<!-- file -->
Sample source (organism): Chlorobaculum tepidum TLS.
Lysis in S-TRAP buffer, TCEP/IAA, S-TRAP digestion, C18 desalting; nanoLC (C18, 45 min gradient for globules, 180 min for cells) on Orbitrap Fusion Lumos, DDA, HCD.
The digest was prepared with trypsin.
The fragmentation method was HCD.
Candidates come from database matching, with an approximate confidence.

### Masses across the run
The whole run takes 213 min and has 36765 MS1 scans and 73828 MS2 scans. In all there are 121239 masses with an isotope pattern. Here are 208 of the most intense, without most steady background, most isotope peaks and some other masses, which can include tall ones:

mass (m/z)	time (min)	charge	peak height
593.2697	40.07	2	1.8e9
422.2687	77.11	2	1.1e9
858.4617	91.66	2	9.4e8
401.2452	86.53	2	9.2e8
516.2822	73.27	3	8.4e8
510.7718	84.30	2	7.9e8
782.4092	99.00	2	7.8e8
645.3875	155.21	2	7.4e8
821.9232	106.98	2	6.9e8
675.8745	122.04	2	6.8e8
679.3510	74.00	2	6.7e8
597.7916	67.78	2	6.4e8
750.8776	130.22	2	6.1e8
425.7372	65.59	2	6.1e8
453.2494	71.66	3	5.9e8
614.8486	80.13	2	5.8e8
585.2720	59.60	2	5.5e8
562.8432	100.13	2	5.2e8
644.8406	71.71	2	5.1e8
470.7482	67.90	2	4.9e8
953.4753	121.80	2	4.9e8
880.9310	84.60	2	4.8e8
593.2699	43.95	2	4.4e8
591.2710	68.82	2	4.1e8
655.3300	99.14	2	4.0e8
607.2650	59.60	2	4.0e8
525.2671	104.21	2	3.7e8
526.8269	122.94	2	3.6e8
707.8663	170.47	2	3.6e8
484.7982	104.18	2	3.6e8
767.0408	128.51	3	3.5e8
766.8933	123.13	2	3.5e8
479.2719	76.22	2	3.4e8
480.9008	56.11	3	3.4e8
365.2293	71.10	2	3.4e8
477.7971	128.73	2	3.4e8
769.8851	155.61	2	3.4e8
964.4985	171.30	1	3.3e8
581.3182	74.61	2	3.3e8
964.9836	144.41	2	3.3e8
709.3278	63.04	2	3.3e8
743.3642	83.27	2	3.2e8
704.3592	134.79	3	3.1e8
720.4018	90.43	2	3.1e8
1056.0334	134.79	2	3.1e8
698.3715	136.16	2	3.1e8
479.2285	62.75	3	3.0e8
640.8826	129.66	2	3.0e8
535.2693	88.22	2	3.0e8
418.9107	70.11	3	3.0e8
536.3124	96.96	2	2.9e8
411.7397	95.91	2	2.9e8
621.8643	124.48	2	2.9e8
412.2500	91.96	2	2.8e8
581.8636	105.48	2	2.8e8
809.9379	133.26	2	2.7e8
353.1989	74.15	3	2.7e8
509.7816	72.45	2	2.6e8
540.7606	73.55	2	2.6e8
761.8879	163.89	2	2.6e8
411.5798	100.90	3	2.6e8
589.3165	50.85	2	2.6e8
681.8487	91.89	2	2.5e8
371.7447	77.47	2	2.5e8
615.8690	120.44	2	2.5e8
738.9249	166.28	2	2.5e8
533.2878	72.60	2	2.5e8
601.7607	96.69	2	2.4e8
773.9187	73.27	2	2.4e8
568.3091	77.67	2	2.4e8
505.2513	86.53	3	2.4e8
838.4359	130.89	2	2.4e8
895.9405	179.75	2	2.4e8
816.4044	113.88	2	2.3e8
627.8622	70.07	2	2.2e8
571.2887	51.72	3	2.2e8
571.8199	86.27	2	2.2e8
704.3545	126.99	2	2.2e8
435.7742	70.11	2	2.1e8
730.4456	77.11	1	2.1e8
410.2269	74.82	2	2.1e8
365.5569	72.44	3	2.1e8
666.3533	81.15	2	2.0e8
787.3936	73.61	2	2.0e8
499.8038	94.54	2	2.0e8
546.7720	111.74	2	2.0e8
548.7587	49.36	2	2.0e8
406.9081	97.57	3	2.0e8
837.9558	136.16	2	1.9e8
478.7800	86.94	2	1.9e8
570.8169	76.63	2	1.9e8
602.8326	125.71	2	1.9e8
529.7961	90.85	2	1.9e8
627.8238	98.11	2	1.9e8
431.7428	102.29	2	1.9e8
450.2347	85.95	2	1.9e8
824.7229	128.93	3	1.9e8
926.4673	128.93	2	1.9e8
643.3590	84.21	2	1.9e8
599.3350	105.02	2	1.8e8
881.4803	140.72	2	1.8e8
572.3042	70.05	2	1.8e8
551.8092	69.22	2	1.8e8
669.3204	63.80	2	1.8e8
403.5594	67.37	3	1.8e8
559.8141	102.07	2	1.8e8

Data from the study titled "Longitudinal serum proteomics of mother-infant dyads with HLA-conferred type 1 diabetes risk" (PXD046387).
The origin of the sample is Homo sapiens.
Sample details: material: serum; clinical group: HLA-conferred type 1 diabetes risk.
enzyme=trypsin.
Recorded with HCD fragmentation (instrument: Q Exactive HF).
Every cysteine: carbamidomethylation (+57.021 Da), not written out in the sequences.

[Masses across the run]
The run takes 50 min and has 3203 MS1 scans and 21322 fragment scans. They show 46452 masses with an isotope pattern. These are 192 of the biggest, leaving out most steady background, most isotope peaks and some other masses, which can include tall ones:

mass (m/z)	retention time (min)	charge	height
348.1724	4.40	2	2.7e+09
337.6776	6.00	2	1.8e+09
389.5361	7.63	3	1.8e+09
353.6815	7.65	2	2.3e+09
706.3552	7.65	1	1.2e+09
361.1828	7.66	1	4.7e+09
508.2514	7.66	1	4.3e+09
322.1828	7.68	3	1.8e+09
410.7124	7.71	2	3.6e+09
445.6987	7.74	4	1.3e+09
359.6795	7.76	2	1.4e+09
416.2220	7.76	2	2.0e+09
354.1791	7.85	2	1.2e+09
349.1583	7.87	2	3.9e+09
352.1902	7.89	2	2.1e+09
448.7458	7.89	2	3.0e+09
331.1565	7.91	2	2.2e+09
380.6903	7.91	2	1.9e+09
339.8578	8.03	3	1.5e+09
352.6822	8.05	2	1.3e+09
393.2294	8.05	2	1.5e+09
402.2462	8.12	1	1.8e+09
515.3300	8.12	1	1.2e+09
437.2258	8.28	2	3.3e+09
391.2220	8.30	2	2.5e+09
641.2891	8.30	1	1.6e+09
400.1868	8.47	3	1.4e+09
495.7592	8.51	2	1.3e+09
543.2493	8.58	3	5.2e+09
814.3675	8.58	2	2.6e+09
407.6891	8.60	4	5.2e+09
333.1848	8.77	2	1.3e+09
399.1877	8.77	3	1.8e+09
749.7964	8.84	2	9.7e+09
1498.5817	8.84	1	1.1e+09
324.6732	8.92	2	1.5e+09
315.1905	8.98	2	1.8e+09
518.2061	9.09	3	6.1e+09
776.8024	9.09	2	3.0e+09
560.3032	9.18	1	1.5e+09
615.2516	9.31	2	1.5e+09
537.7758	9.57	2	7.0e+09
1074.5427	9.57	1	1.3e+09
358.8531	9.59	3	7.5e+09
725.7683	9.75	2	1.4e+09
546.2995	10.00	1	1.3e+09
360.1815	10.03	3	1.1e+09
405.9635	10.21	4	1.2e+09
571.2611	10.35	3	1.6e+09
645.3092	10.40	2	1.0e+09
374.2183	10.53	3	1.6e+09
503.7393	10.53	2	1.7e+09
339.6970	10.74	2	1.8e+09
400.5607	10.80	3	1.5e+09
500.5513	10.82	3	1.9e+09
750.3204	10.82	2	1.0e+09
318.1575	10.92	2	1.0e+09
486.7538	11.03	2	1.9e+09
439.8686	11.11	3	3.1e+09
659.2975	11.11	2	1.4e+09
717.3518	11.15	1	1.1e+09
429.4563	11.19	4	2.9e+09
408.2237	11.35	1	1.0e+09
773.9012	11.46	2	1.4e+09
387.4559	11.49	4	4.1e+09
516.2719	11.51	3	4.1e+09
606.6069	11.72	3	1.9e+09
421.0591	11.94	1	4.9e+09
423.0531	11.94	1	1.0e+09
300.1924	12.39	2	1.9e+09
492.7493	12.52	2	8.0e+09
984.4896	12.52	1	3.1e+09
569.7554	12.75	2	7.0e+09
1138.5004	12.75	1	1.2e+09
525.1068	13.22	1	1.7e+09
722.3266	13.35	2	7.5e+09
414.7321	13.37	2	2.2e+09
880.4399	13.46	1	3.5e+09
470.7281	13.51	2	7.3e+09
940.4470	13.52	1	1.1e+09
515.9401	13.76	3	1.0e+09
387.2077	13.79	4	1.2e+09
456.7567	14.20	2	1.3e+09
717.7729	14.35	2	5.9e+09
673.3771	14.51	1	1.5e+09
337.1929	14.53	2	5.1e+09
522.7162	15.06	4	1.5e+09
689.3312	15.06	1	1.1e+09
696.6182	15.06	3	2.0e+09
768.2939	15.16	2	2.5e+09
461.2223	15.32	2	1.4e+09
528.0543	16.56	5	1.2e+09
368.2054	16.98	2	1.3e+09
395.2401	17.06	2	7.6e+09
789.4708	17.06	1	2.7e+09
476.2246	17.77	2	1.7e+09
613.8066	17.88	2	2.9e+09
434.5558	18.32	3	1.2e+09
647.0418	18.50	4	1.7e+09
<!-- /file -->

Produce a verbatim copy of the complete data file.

Sample source (organism): Chlorobaculum tepidum TLS.
Lysis in S-TRAP buffer, TCEP/IAA, S-TRAP digestion, C18 desalting; nanoLC (C18, 45 min gradient for globules, 180 min for cells) on Orbitrap Fusion Lumos, DDA, HCD.
The digest was prepared with trypsin.
The fragmentation method was HCD.
Candidates come from database matching, with an approximate confidence.

### Masses across the run
The whole run takes 213 min and has 36765 MS1 scans and 73828 MS2 scans. In all there are 121239 masses with an isotope pattern. Here are 208 of the most intense, without most steady background, most isotope peaks and some other masses, which can include tall ones:

mass (m/z)	time (min)	charge	peak height
593.2697	40.07	2	1.8e9
422.2687	77.11	2	1.1e9
858.4617	91.66	2	9.4e8
401.2452	86.53	2	9.2e8
516.2822	73.27	3	8.4e8
510.7718	84.30	2	7.9e8
782.4092	99.00	2	7.8e8
645.3875	155.21	2	7.4e8
821.9232	106.98	2	6.9e8
675.8745	122.04	2	6.8e8
679.3510	74.00	2	6.7e8
597.7916	67.78	2	6.4e8
750.8776	130.22	2	6.1e8
425.7372	65.59	2	6.1e8
453.2494	71.66	3	5.9e8
614.8486	80.13	2	5.8e8
585.2720	59.60	2	5.5e8
562.8432	100.13	2	5.2e8
644.8406	71.71	2	5.1e8
470.7482	67.90	2	4.9e8
953.4753	121.80	2	4.9e8
880.9310	84.60	2	4.8e8
593.2699	43.95	2	4.4e8
591.2710	68.82	2	4.1e8
655.3300	99.14	2	4.0e8
607.2650	59.60	2	4.0e8
525.2671	104.21	2	3.7e8
526.8269	122.94	2	3.6e8
707.8663	170.47	2	3.6e8
484.7982	104.18	2	3.6e8
767.0408	128.51	3	3.5e8
766.8933	123.13	2	3.5e8
479.2719	76.22	2	3.4e8
480.9008	56.11	3	3.4e8
365.2293	71.10	2	3.4e8
477.7971	128.73	2	3.4e8
769.8851	155.61	2	3.4e8
964.4985	171.30	1	3.3e8
581.3182	74.61	2	3.3e8
964.9836	144.41	2	3.3e8
709.3278	63.04	2	3.3e8
743.3642	83.27	2	3.2e8
704.3592	134.79	3	3.1e8
720.4018	90.43	2	3.1e8
1056.0334	134.79	2	3.1e8
698.3715	136.16	2	3.1e8
479.2285	62.75	3	3.0e8
640.8826	129.66	2	3.0e8
535.2693	88.22	2	3.0e8
418.9107	70.11	3	3.0e8
536.3124	96.96	2	2.9e8
411.7397	95.91	2	2.9e8
621.8643	124.48	2	2.9e8
412.2500	91.96	2	2.8e8
581.8636	105.48	2	2.8e8
809.9379	133.26	2	2.7e8
353.1989	74.15	3	2.7e8
509.7816	72.45	2	2.6e8
540.7606	73.55	2	2.6e8
761.8879	163.89	2	2.6e8
411.5798	100.90	3	2.6e8
589.3165	50.85	2	2.6e8
681.8487	91.89	2	2.5e8
371.7447	77.47	2	2.5e8
615.8690	120.44	2	2.5e8
738.9249	166.28	2	2.5e8
533.2878	72.60	2	2.5e8
601.7607	96.69	2	2.4e8
773.9187	73.27	2	2.4e8
568.3091	77.67	2	2.4e8
505.2513	86.53	3	2.4e8
838.4359	130.89	2	2.4e8
895.9405	179.75	2	2.4e8
816.4044	113.88	2	2.3e8
627.8622	70.07	2	2.2e8
571.2887	51.72	3	2.2e8
571.8199	86.27	2	2.2e8
704.3545	126.99	2	2.2e8
435.7742	70.11	2	2.1e8
730.4456	77.11	1	2.1e8
410.2269	74.82	2	2.1e8
365.5569	72.44	3	2.1e8
666.3533	81.15	2	2.0e8
787.3936	73.61	2	2.0e8
499.8038	94.54	2	2.0e8
546.7720	111.74	2	2.0e8
548.7587	49.36	2	2.0e8
406.9081	97.57	3	2.0e8
837.9558	136.16	2	1.9e8
478.7800	86.94	2	1.9e8
570.8169	76.63	2	1.9e8
602.8326	125.71	2	1.9e8
529.7961	90.85	2	1.9e8
627.8238	98.11	2	1.9e8
431.7428	102.29	2	1.9e8
450.2347	85.95	2	1.9e8
824.7229	128.93	3	1.9e8
926.4673	128.93	2	1.9e8
643.3590	84.21	2	1.9e8
599.3350	105.02	2	1.8e8
881.4803	140.72	2	1.8e8
572.3042	70.05	2	1.8e8
551.8092	69.22	2	1.8e8
669.3204	63.80	2	1.8e8
403.5594	67.37	3	1.8e8
559.8141	102.07	2	1.8e8

Data from the study titled "Longitudinal serum proteomics of mother-infant dyads with HLA-conferred type 1 diabetes risk" (PXD046387).
The origin of the sample is Homo sapiens.
Sample details: material: serum; clinical group: HLA-conferred type 1 diabetes risk.
enzyme=trypsin.
Recorded with HCD fragmentation (instrument: Q Exactive HF).
Every cysteine: carbamidomethylation (+57.021 Da), not written out in the sequences.

[Masses across the run]
The run takes 50 min and has 3203 MS1 scans and 21322 fragment scans. They show 46452 masses with an isotope pattern. These are 192 of the biggest, leaving out most steady background, most isotope peaks and some other masses, which can include tall ones:

mass (m/z)	retention time (min)	charge	height
348.1724	4.40	2	2.7e+09
337.6776	6.00	2	1.8e+09
389.5361	7.63	3	1.8e+09
353.6815	7.65	2	2.3e+09
706.3552	7.65	1	1.2e+09
361.1828	7.66	1	4.7e+09
508.2514	7.66	1	4.3e+09
322.1828	7.68	3	1.8e+09
410.7124	7.71	2	3.6e+09
445.6987	7.74	4	1.3e+09
359.6795	7.76	2	1.4e+09
416.2220	7.76	2	2.0e+09
354.1791	7.85	2	1.2e+09
349.1583	7.87	2	3.9e+09
352.1902	7.89	2	2.1e+09
448.7458	7.89	2	3.0e+09
331.1565	7.91	2	2.2e+09
380.6903	7.91	2	1.9e+09
339.8578	8.03	3	1.5e+09
352.6822	8.05	2	1.3e+09
393.2294	8.05	2	1.5e+09
402.2462	8.12	1	1.8e+09
515.3300	8.12	1	1.2e+09
437.2258	8.28	2	3.3e+09
391.2220	8.30	2	2.5e+09
641.2891	8.30	1	1.6e+09
400.1868	8.47	3	1.4e+09
495.7592	8.51	2	1.3e+09
543.2493	8.58	3	5.2e+09
814.3675	8.58	2	2.6e+09
407.6891	8.60	4	5.2e+09
333.1848	8.77	2	1.3e+09
399.1877	8.77	3	1.8e+09
749.7964	8.84	2	9.7e+09
1498.5817	8.84	1	1.1e+09
324.6732	8.92	2	1.5e+09
315.1905	8.98	2	1.8e+09
518.2061	9.09	3	6.1e+09
776.8024	9.09	2	3.0e+09
560.3032	9.18	1	1.5e+09
615.2516	9.31	2	1.5e+09
537.7758	9.57	2	7.0e+09
1074.5427	9.57	1	1.3e+09
358.8531	9.59	3	7.5e+09
725.7683	9.75	2	1.4e+09
546.2995	10.00	1	1.3e+09
360.1815	10.03	3	1.1e+09
405.9635	10.21	4	1.2e+09
571.2611	10.35	3	1.6e+09
645.3092	10.40	2	1.0e+09
374.2183	10.53	3	1.6e+09
503.7393	10.53	2	1.7e+09
339.6970	10.74	2	1.8e+09
400.5607	10.80	3	1.5e+09
500.5513	10.82	3	1.9e+09
750.3204	10.82	2	1.0e+09
318.1575	10.92	2	1.0e+09
486.7538	11.03	2	1.9e+09
439.8686	11.11	3	3.1e+09
659.2975	11.11	2	1.4e+09
717.3518	11.15	1	1.1e+09
429.4563	11.19	4	2.9e+09
408.2237	11.35	1	1.0e+09
773.9012	11.46	2	1.4e+09
387.4559	11.49	4	4.1e+09
516.2719	11.51	3	4.1e+09
606.6069	11.72	3	1.9e+09
421.0591	11.94	1	4.9e+09
423.0531	11.94	1	1.0e+09
300.1924	12.39	2	1.9e+09
492.7493	12.52	2	8.0e+09
984.4896	12.52	1	3.1e+09
569.7554	12.75	2	7.0e+09
1138.5004	12.75	1	1.2e+09
525.1068	13.22	1	1.7e+09
722.3266	13.35	2	7.5e+09
414.7321	13.37	2	2.2e+09
880.4399	13.46	1	3.5e+09
470.7281	13.51	2	7.3e+09
940.4470	13.52	1	1.1e+09
515.9401	13.76	3	1.0e+09
387.2077	13.79	4	1.2e+09
456.7567	14.20	2	1.3e+09
717.7729	14.35	2	5.9e+09
673.3771	14.51	1	1.5e+09
337.1929	14.53	2	5.1e+09
522.7162	15.06	4	1.5e+09
689.3312	15.06	1	1.1e+09
696.6182	15.06	3	2.0e+09
768.2939	15.16	2	2.5e+09
461.2223	15.32	2	1.4e+09
528.0543	16.56	5	1.2e+09
368.2054	16.98	2	1.3e+09
395.2401	17.06	2	7.6e+09
789.4708	17.06	1	2.7e+09
476.2246	17.77	2	1.7e+09
613.8066	17.88	2	2.9e+09
434.5558	18.32	3	1.2e+09
647.0418	18.50	4	1.7e+09